NESNA Ikea Bedside Table Makeover
A while back I started several new things but for one reason and another, they got put to one side. With determination to get those W.I.Ps done, I have finally got around to finishing a few.
This first one was an idea that was born back when I first started out playing with resin.
When visiting the neighbours I noticed that they had an IKEA NESNA bedside table in their lounge.
Here is said table, in my place, not theirs. Forgive the splotches, it was raining one that day. Hence also the lit fire.
It was an incidental bit of furniture that, due to it’s colour, didn’t really fit with their decor, in my humble opinion.
I subtly, by way of gasps, gagging noises and general pointing of finger whilst screaming, pointed this fundamental flaw in their decor out.
That went down well. Lol!
Having realized that my “subtle” comments might not have been so subtle, and that I was unlikely to get invited back anytime soon, I hastily back-tracked when a peace-making opportunity popped into my head.
Having remembered the resin experiments that I shared a while back an idea formed and I offered to give the table a makeover.
Things started out well, I masked off the edge of the glass and started sanding back the surface of the wood – I could have disassembled the table but to be honest, everything was within reach and well, why bother when you don’t have to.
Next I gave the wood a few coats of white paint..
This is where the project ground to a halt for a few – erm – months.
As I mentioned at the outset of this post I recently picked up where I left off and set back to work. You’re probably grateful for that or this would be a very rubbish blog post, right?
So, the plan? Do a resin pour on top of the glass surface. The issue? Will the contraction of the resin as it sets make the glass crack?
Remember, this occasional table might be used for putting coffee cups on.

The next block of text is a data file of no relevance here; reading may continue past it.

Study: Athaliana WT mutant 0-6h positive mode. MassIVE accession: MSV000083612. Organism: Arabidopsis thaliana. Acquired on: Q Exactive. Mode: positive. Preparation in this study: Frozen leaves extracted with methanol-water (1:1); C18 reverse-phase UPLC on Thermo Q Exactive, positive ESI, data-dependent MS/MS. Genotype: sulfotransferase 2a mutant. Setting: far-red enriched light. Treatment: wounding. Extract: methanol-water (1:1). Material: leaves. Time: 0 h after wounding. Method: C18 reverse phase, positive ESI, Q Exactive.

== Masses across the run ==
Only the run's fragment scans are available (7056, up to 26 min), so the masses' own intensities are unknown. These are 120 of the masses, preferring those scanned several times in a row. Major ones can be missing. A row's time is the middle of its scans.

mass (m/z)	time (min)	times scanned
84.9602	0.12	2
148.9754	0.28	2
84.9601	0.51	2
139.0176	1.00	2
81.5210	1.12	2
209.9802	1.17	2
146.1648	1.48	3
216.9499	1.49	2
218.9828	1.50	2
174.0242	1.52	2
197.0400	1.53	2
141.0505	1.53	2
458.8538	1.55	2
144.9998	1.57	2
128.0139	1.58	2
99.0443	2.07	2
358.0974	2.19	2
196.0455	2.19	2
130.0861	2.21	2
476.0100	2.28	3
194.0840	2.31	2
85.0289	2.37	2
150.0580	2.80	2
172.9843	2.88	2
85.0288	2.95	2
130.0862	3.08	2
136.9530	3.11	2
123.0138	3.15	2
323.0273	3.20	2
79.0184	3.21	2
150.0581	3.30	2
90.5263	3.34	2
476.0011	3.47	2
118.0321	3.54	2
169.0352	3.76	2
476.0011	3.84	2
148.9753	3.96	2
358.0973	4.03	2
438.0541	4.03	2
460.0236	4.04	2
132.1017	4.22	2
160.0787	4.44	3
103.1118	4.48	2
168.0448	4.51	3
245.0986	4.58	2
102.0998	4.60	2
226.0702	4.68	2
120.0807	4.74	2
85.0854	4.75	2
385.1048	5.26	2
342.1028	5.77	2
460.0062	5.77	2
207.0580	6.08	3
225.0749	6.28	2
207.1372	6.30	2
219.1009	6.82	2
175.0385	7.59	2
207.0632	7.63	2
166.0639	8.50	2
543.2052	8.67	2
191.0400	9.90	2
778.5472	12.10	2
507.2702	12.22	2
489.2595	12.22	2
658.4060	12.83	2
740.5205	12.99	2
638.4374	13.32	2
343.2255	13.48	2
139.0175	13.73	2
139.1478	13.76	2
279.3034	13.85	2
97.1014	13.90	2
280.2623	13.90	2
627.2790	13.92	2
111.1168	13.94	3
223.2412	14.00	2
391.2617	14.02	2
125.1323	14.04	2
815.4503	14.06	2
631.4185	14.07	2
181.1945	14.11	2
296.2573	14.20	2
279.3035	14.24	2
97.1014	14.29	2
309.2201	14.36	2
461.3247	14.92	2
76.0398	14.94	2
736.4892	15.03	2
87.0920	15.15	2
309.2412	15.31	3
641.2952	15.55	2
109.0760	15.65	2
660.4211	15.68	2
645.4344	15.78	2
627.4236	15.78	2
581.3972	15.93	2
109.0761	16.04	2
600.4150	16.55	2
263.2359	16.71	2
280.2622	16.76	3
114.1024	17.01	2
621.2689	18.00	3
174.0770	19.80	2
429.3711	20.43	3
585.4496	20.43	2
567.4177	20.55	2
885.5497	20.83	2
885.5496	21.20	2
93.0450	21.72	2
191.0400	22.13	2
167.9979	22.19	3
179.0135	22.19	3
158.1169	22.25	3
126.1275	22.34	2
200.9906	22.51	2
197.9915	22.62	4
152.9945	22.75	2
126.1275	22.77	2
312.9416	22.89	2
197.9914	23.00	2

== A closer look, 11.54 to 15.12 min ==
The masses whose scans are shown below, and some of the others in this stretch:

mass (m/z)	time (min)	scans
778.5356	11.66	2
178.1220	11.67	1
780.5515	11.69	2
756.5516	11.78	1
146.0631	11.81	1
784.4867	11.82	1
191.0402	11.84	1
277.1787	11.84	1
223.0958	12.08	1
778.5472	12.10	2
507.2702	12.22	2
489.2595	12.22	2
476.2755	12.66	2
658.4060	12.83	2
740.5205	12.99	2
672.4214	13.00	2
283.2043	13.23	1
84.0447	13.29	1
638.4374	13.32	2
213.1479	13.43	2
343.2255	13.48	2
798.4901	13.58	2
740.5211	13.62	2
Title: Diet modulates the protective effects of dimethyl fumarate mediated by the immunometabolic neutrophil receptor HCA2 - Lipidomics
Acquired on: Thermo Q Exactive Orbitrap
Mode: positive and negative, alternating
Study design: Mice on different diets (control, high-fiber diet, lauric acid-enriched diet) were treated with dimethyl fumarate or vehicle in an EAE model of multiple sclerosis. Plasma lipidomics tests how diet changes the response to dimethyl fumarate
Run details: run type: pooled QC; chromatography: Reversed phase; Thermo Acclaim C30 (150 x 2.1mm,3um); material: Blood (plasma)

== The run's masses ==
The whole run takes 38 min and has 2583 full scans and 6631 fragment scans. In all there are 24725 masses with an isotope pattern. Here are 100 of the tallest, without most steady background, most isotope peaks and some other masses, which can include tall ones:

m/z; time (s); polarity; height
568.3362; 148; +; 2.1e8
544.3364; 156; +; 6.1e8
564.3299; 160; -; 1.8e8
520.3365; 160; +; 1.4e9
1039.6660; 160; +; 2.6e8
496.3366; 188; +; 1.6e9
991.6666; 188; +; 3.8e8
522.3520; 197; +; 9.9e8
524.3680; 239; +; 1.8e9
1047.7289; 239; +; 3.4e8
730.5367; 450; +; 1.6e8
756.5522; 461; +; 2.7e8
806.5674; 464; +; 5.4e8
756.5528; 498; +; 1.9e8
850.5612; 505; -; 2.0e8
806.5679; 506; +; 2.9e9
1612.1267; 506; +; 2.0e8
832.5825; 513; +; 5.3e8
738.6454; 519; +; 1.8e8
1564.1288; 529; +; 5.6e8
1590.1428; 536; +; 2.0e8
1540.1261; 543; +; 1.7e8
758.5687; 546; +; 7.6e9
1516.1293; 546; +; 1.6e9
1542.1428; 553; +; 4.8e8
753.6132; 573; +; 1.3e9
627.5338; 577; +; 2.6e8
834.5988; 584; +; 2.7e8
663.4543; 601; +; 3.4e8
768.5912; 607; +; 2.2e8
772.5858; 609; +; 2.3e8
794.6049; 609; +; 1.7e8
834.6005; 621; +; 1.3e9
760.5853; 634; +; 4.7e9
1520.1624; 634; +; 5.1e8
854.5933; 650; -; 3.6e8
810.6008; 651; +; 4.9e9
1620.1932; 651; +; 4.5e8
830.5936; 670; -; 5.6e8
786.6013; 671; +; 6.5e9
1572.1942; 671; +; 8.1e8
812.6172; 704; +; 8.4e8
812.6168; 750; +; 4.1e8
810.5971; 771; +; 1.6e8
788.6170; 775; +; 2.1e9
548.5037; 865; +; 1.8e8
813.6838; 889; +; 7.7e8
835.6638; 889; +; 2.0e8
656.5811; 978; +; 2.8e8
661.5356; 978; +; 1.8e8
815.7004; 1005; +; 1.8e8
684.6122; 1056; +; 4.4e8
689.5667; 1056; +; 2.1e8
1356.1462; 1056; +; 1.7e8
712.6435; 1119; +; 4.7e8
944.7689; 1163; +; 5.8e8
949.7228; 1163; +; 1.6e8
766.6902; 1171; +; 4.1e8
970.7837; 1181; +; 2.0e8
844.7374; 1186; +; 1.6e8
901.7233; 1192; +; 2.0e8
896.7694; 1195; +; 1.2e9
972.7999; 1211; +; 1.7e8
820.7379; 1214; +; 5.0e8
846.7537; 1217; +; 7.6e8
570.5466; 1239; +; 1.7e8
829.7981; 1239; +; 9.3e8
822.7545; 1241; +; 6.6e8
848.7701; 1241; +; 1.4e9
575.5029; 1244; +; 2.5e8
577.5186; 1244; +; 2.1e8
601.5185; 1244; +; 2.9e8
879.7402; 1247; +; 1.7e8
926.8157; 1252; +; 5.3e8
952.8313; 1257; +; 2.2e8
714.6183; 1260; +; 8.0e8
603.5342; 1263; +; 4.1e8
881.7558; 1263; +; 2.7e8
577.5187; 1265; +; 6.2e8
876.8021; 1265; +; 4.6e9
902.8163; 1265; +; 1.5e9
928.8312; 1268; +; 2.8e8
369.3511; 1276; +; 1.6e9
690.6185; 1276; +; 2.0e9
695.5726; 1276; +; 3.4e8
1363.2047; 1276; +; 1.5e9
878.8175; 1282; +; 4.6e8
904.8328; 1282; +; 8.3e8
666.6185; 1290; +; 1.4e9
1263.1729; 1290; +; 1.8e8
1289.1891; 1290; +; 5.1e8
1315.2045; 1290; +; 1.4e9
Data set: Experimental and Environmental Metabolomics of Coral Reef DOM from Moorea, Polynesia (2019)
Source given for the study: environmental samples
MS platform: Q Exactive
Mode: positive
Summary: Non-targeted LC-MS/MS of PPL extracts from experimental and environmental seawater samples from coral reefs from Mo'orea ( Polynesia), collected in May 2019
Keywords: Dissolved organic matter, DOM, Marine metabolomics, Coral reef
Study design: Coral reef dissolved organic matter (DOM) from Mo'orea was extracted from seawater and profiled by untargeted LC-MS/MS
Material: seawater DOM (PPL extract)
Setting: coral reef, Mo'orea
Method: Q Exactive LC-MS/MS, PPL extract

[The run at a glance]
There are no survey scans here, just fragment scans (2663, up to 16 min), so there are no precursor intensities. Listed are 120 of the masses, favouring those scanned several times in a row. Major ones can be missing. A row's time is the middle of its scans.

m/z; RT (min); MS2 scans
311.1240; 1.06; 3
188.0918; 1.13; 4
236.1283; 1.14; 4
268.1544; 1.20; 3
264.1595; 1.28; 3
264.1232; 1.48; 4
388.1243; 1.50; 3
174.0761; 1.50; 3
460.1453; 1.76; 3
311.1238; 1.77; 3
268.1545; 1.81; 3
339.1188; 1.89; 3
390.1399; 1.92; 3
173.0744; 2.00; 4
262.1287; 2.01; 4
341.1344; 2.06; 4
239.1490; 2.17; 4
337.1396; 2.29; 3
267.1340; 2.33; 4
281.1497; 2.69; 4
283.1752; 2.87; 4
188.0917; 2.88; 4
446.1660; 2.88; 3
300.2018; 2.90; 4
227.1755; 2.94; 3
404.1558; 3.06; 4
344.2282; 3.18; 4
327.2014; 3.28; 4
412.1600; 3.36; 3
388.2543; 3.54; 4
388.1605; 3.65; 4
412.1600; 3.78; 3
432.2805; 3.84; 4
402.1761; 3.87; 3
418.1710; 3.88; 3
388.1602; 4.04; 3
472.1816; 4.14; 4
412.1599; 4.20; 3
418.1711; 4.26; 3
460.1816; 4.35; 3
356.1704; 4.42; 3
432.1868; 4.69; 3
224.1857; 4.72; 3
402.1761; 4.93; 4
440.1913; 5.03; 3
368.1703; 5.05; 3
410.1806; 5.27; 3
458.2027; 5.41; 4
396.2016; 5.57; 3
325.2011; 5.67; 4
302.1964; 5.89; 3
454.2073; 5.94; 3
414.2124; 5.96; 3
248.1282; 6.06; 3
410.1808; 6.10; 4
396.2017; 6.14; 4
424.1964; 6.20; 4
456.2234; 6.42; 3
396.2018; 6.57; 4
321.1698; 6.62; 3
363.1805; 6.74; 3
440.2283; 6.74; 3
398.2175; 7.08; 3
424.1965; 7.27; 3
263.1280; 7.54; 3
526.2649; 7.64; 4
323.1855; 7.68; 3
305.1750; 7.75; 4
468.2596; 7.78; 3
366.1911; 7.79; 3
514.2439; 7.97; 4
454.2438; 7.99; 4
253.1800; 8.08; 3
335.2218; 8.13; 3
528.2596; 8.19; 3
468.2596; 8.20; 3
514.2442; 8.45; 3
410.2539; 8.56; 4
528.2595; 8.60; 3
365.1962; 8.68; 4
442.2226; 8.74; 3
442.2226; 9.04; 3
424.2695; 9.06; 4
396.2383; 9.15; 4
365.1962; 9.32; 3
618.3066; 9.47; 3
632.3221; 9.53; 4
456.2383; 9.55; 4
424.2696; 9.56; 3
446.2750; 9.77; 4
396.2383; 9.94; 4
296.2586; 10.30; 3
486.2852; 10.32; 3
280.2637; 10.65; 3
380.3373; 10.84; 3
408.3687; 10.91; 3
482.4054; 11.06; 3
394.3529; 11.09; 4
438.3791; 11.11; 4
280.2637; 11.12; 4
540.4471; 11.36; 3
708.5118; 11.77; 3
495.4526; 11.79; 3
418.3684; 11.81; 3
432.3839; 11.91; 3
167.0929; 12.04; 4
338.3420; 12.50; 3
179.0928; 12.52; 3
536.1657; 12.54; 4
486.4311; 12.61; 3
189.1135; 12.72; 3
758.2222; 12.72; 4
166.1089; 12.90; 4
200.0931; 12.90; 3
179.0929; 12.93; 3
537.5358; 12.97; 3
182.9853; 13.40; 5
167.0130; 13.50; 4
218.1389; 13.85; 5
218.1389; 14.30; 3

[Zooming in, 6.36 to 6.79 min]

Well, my brain went into meltdown. I know that glass has a COE – coefficient of expansion – meaning that it expands and contracts at a set rate when heated/cooled BUT, does resin? I know that there is a mild thermal reaction during the curing process, this is the reason you shouldn’t work in layers more than an eighth of an inch thick but … etc etc etc and lots of buts.
Also, if I am using a blow torch to help pop the air bubbles, won’t that shatter the glass as a result of thermal shock?!
Gah! Me and my big mouth for volunteering to do this!
Anyhoo, I duly dived into/onto “The Google” and began to read horror story after horror story of how other folk had tried it only for the glass to then crack.
I did however stumble across one YouTube-r that was working on glass and they seemed to be having good results. One thing that I noticed was that she was working in thin layers.
Well, Ok, could I prevent this being a problem? I mean, I have a whacking great log burner in my place – could I light that, work near it and then the resulting heat will a) prevent thermal shock, b) keep the glass warm during the curing process and c) keep me warm while I am working. I mean, there has been some nice weather lately but it’s not summer yet.
Quite honestly, no idea, love.
After mulling over all of the input, I came up with this output …
- Work in a warm area.
- Apply just a thin layer of resin.
- Keep my fingers crossed during the whole curing process.
Sounds like a plan, right?
Well, it did to me so I gathered up my bits and pieces and started mixing …
… and …
Join me on page two of this journey by clicking on the numbered page links at the bottom of this post to see what happened…